Benefits of International Tourism on Colorado Business

Vail Valley may not exactly be on the hot-list of international tourists and is thus contributing only in small measures to the state’s economy, but over the next couple of years this scene is bound to change not just in Vail Valley but in the whole of Colorado.

A panel discussion was held on Thursday during the annual Vail Valley Business Forum, which is a part of Vail Valley Partnership. All participants present voiced their opinion on how important international tourism is, they opined that if Denver International Airport was to have more new flights it could help bring even more tourists and visitors into the region.

Earlier in the year in the month of May, United Airlines announced their plans to launch nonstop service on Denver – Tokyo sector from next year. Many view this move as a good start to boost business in Denver. Icelandair has plans to launch nonstop service starting this year on the Denver – Reykjavik, Iceland sector. With these new flights service would be opened up to various European cities.

CEO and President, Visit Denver, the convention and visitor bureau for Denver, Richard Scharf said that he believed that international tourism was a major contributor (“saved our bacon” as he put it) last year and that is why they would prefer being aligned in Vail with the business society. He also added that a major portion of his organization’s group business came from outside US and this is what they were trying to attract. He went on to say that the potential for international growth was huge and so more flights could be expected in the near future.

CEO of a transportation consultation company CRL Associates, Maria Garcia Berry also a panel member referred to the Reykjavik and Tokyo flights and said that Denver International Airport could serve as a major intermountain west hub. She added that the Tokyo flights were very important and could not be afforded to fail.

Scharf said that Visit Denver already had links with Colorado Ski Country USA and Vail Resorts to offer groups visiting Denver extended-visit packages. He added that more such alliances needed to be formed.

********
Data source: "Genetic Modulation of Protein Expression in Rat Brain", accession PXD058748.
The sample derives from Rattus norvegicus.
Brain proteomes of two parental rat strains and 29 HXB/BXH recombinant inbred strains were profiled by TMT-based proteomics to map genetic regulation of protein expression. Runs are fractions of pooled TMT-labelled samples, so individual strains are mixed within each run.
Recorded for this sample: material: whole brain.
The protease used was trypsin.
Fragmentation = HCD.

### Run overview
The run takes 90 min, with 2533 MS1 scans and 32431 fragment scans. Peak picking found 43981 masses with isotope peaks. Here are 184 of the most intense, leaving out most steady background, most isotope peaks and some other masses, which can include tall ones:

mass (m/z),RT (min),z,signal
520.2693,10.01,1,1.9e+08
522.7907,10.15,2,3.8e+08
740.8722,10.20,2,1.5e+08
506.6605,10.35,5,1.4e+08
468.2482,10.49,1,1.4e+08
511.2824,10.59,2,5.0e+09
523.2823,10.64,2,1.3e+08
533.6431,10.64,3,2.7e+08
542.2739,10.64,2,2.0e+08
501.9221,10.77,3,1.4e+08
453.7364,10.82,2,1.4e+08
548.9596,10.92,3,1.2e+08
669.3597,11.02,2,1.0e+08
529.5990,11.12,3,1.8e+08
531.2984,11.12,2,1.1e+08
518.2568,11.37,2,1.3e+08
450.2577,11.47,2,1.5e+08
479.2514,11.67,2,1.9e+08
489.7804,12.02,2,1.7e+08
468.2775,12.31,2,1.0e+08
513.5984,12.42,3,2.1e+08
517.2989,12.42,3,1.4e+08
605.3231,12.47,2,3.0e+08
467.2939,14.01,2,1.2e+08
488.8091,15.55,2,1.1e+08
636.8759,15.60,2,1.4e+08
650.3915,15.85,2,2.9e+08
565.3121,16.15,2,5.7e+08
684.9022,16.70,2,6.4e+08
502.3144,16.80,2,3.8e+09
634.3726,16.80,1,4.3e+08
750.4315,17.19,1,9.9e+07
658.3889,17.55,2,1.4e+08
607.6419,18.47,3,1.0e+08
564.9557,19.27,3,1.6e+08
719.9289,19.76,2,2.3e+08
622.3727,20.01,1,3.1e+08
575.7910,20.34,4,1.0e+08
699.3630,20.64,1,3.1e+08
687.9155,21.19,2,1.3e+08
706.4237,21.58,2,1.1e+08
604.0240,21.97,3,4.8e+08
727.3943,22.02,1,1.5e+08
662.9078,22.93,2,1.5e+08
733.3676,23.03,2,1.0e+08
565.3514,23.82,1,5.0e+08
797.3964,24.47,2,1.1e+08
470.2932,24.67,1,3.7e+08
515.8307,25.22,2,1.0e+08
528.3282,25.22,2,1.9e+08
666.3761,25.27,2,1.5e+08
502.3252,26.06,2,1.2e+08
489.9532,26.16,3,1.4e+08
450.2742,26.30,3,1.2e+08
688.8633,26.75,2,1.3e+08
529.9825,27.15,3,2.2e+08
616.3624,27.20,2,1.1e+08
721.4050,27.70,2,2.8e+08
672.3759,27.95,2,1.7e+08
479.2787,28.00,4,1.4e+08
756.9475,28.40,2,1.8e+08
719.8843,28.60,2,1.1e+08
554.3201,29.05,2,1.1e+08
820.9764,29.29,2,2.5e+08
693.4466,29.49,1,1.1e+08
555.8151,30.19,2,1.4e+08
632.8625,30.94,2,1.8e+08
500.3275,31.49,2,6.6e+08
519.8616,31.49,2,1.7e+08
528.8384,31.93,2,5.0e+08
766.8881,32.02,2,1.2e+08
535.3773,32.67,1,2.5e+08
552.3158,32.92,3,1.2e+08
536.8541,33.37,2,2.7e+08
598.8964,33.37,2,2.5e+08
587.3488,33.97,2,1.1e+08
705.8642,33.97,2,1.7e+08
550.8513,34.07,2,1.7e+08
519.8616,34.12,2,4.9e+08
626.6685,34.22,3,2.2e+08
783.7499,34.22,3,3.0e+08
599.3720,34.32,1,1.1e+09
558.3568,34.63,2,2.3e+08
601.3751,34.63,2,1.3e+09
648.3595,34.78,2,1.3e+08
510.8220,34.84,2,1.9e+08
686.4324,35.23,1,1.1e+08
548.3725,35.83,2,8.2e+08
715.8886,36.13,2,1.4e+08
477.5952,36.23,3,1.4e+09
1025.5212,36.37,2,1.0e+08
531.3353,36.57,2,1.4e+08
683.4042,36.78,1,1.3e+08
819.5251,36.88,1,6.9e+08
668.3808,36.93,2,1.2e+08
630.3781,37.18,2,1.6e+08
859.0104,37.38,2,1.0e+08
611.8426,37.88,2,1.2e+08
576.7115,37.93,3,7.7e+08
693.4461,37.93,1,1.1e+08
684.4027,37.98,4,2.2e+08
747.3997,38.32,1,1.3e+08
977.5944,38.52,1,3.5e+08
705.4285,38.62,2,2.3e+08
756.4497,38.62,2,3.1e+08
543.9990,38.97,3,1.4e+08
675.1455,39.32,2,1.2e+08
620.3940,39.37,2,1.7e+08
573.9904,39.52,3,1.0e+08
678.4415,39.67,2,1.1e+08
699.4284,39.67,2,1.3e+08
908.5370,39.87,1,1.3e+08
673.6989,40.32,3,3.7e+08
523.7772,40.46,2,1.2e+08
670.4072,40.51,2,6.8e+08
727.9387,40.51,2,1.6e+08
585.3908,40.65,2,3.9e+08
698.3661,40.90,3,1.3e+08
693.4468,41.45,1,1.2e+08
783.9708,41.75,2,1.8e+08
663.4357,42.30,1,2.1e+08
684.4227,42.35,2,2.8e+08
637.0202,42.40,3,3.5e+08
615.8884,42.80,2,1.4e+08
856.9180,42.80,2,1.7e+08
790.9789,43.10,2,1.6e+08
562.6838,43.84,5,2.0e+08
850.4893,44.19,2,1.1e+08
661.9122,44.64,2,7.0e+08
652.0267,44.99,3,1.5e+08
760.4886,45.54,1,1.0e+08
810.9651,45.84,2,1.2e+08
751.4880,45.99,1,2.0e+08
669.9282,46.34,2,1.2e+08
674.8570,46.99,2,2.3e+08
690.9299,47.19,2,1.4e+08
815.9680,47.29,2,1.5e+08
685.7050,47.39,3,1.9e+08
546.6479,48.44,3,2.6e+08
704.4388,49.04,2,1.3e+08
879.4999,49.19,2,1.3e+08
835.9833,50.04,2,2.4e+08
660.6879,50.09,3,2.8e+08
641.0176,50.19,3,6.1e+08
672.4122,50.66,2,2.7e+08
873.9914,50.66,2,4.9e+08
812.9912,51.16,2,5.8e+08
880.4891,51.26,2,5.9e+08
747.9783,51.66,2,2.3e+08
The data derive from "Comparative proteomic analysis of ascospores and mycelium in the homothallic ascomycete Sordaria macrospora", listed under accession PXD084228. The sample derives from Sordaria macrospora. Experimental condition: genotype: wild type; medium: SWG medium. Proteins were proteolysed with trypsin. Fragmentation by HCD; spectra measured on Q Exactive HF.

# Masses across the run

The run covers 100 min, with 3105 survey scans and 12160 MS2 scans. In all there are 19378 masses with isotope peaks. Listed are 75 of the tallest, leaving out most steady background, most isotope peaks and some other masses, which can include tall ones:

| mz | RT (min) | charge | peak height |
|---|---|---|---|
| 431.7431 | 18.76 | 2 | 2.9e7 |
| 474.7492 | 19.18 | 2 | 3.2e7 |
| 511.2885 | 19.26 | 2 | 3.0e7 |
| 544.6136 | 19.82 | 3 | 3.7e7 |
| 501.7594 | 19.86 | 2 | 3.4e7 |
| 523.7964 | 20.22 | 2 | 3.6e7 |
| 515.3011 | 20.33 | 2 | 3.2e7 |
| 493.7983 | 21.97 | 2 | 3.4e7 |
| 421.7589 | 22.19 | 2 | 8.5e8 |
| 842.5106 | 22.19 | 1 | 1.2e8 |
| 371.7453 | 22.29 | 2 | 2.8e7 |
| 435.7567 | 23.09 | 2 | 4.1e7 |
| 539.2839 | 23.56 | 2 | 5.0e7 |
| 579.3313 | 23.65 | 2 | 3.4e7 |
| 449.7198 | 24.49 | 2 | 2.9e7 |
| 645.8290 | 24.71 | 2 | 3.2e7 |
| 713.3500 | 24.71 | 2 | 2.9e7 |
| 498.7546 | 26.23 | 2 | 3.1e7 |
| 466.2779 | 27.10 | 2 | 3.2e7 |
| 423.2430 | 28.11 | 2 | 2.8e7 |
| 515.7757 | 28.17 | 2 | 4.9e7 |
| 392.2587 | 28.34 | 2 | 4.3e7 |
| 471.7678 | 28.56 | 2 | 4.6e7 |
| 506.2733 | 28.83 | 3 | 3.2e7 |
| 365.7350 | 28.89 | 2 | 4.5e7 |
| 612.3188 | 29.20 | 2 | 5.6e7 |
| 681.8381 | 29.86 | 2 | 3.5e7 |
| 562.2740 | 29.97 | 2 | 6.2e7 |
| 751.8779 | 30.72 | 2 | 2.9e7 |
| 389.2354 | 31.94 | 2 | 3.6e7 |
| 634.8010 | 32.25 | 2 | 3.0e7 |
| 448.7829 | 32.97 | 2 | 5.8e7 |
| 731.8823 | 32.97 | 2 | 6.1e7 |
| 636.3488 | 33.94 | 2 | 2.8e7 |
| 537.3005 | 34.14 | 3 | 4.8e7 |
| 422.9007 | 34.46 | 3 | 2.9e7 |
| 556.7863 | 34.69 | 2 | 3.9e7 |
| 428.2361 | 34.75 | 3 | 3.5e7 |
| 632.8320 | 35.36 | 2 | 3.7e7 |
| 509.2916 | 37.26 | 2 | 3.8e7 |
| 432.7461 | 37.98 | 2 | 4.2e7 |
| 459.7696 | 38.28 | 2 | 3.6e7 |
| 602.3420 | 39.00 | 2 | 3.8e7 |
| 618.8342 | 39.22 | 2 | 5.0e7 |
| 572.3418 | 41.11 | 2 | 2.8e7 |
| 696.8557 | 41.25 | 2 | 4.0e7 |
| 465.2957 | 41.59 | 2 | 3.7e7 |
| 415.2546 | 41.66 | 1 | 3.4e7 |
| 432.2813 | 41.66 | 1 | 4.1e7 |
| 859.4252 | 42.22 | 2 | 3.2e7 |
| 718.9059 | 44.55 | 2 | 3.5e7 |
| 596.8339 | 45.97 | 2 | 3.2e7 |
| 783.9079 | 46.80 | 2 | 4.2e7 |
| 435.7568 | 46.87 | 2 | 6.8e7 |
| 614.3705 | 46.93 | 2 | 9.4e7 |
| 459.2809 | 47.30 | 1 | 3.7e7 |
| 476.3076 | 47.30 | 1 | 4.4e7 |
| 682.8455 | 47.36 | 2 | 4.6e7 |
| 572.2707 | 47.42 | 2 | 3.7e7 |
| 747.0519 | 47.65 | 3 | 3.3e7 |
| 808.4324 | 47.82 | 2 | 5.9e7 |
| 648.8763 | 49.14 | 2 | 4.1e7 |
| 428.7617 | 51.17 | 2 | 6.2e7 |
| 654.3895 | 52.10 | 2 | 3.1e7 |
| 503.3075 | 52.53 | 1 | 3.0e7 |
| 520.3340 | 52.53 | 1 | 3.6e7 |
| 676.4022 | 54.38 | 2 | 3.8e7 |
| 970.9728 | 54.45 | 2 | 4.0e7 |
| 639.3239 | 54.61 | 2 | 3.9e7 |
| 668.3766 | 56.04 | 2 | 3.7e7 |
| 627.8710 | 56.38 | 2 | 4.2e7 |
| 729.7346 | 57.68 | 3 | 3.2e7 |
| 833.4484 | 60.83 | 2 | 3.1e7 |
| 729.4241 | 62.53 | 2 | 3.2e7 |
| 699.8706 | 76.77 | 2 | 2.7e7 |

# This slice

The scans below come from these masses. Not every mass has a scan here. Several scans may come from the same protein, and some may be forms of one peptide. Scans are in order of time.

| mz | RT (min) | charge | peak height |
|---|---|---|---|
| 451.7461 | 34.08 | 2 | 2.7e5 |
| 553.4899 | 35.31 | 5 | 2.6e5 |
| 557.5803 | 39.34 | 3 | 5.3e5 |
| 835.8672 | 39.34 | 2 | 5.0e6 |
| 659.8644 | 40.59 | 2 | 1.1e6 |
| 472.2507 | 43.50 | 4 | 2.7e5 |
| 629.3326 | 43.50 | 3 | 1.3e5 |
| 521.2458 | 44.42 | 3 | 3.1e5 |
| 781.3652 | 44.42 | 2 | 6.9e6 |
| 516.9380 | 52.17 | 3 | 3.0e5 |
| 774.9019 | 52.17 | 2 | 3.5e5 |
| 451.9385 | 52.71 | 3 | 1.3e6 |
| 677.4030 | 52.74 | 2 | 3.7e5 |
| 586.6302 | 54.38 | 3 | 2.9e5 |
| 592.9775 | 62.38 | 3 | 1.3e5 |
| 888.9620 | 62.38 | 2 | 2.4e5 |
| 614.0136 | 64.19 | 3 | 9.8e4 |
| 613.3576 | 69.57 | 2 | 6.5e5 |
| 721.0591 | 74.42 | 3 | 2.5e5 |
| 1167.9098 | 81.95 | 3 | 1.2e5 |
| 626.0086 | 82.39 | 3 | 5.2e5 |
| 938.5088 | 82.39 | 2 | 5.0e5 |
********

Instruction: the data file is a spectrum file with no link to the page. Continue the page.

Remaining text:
He said that they need to determine how to build a brand as a state.

Building Colorado as a brand needed to go beyond tourism and this would be very important as only then can more businesses be convinced to relocate to the state.

Richard Wobbekind said that tourism played an important role in building up the economy of the state however it does not create jobs that attract high salaries. Richard Wobbekind is the Senior Associate Dean – Associate Programs and Executive Director – Business Research Division at Boulder’s University of Colorado. He said that the high-paying jobs were essential as Vail Valley was a relatively expensive place and only such jobs could help build the economies. Such jobs could be created through industries like health and wellness.

And these high-salaried jobs generally start when tourists start frequenting the place.

According to Scharf 80 percent of the relocated businesses to Colorado was because someone linked to those companies came to Colorado on vacation. He added that this was one reason why Colorado needed continued marketing efforts to advertise it.

However, he also said, it was important to try and attract those businesses into the Colorado state that other states may not be interested in. He said for instance his group was trying to attract the outdoor retailers’ association to hold their annual meeting in Colorado. He opined that it was necessary to follow up companies that had the same lifestyle as Colorado as it allows focusing on things that are inherent to the state and its people.

However to chase companies willing to relocate and also attract international visitors, the different regions of the state need to coordinate, cooperate and communicate with each other.

53 percent of the population in the state lived in only 7 counties in the Front Range said Garcia Berry. And people residing in these counties need help to understand how the economy in their home town could be improved by the state.

The program was wide-ranging and touched on topics ranging from transportation to real estate. Panel members felt that Interstate 70 needed improvement and some kind of transit system needed to be explored.

On completion of the session Chris Hanen, General Manager of Evergreen Lodge said the news he heard was encouraging. He said that there were numerous options available out there and there were a lot of things happening.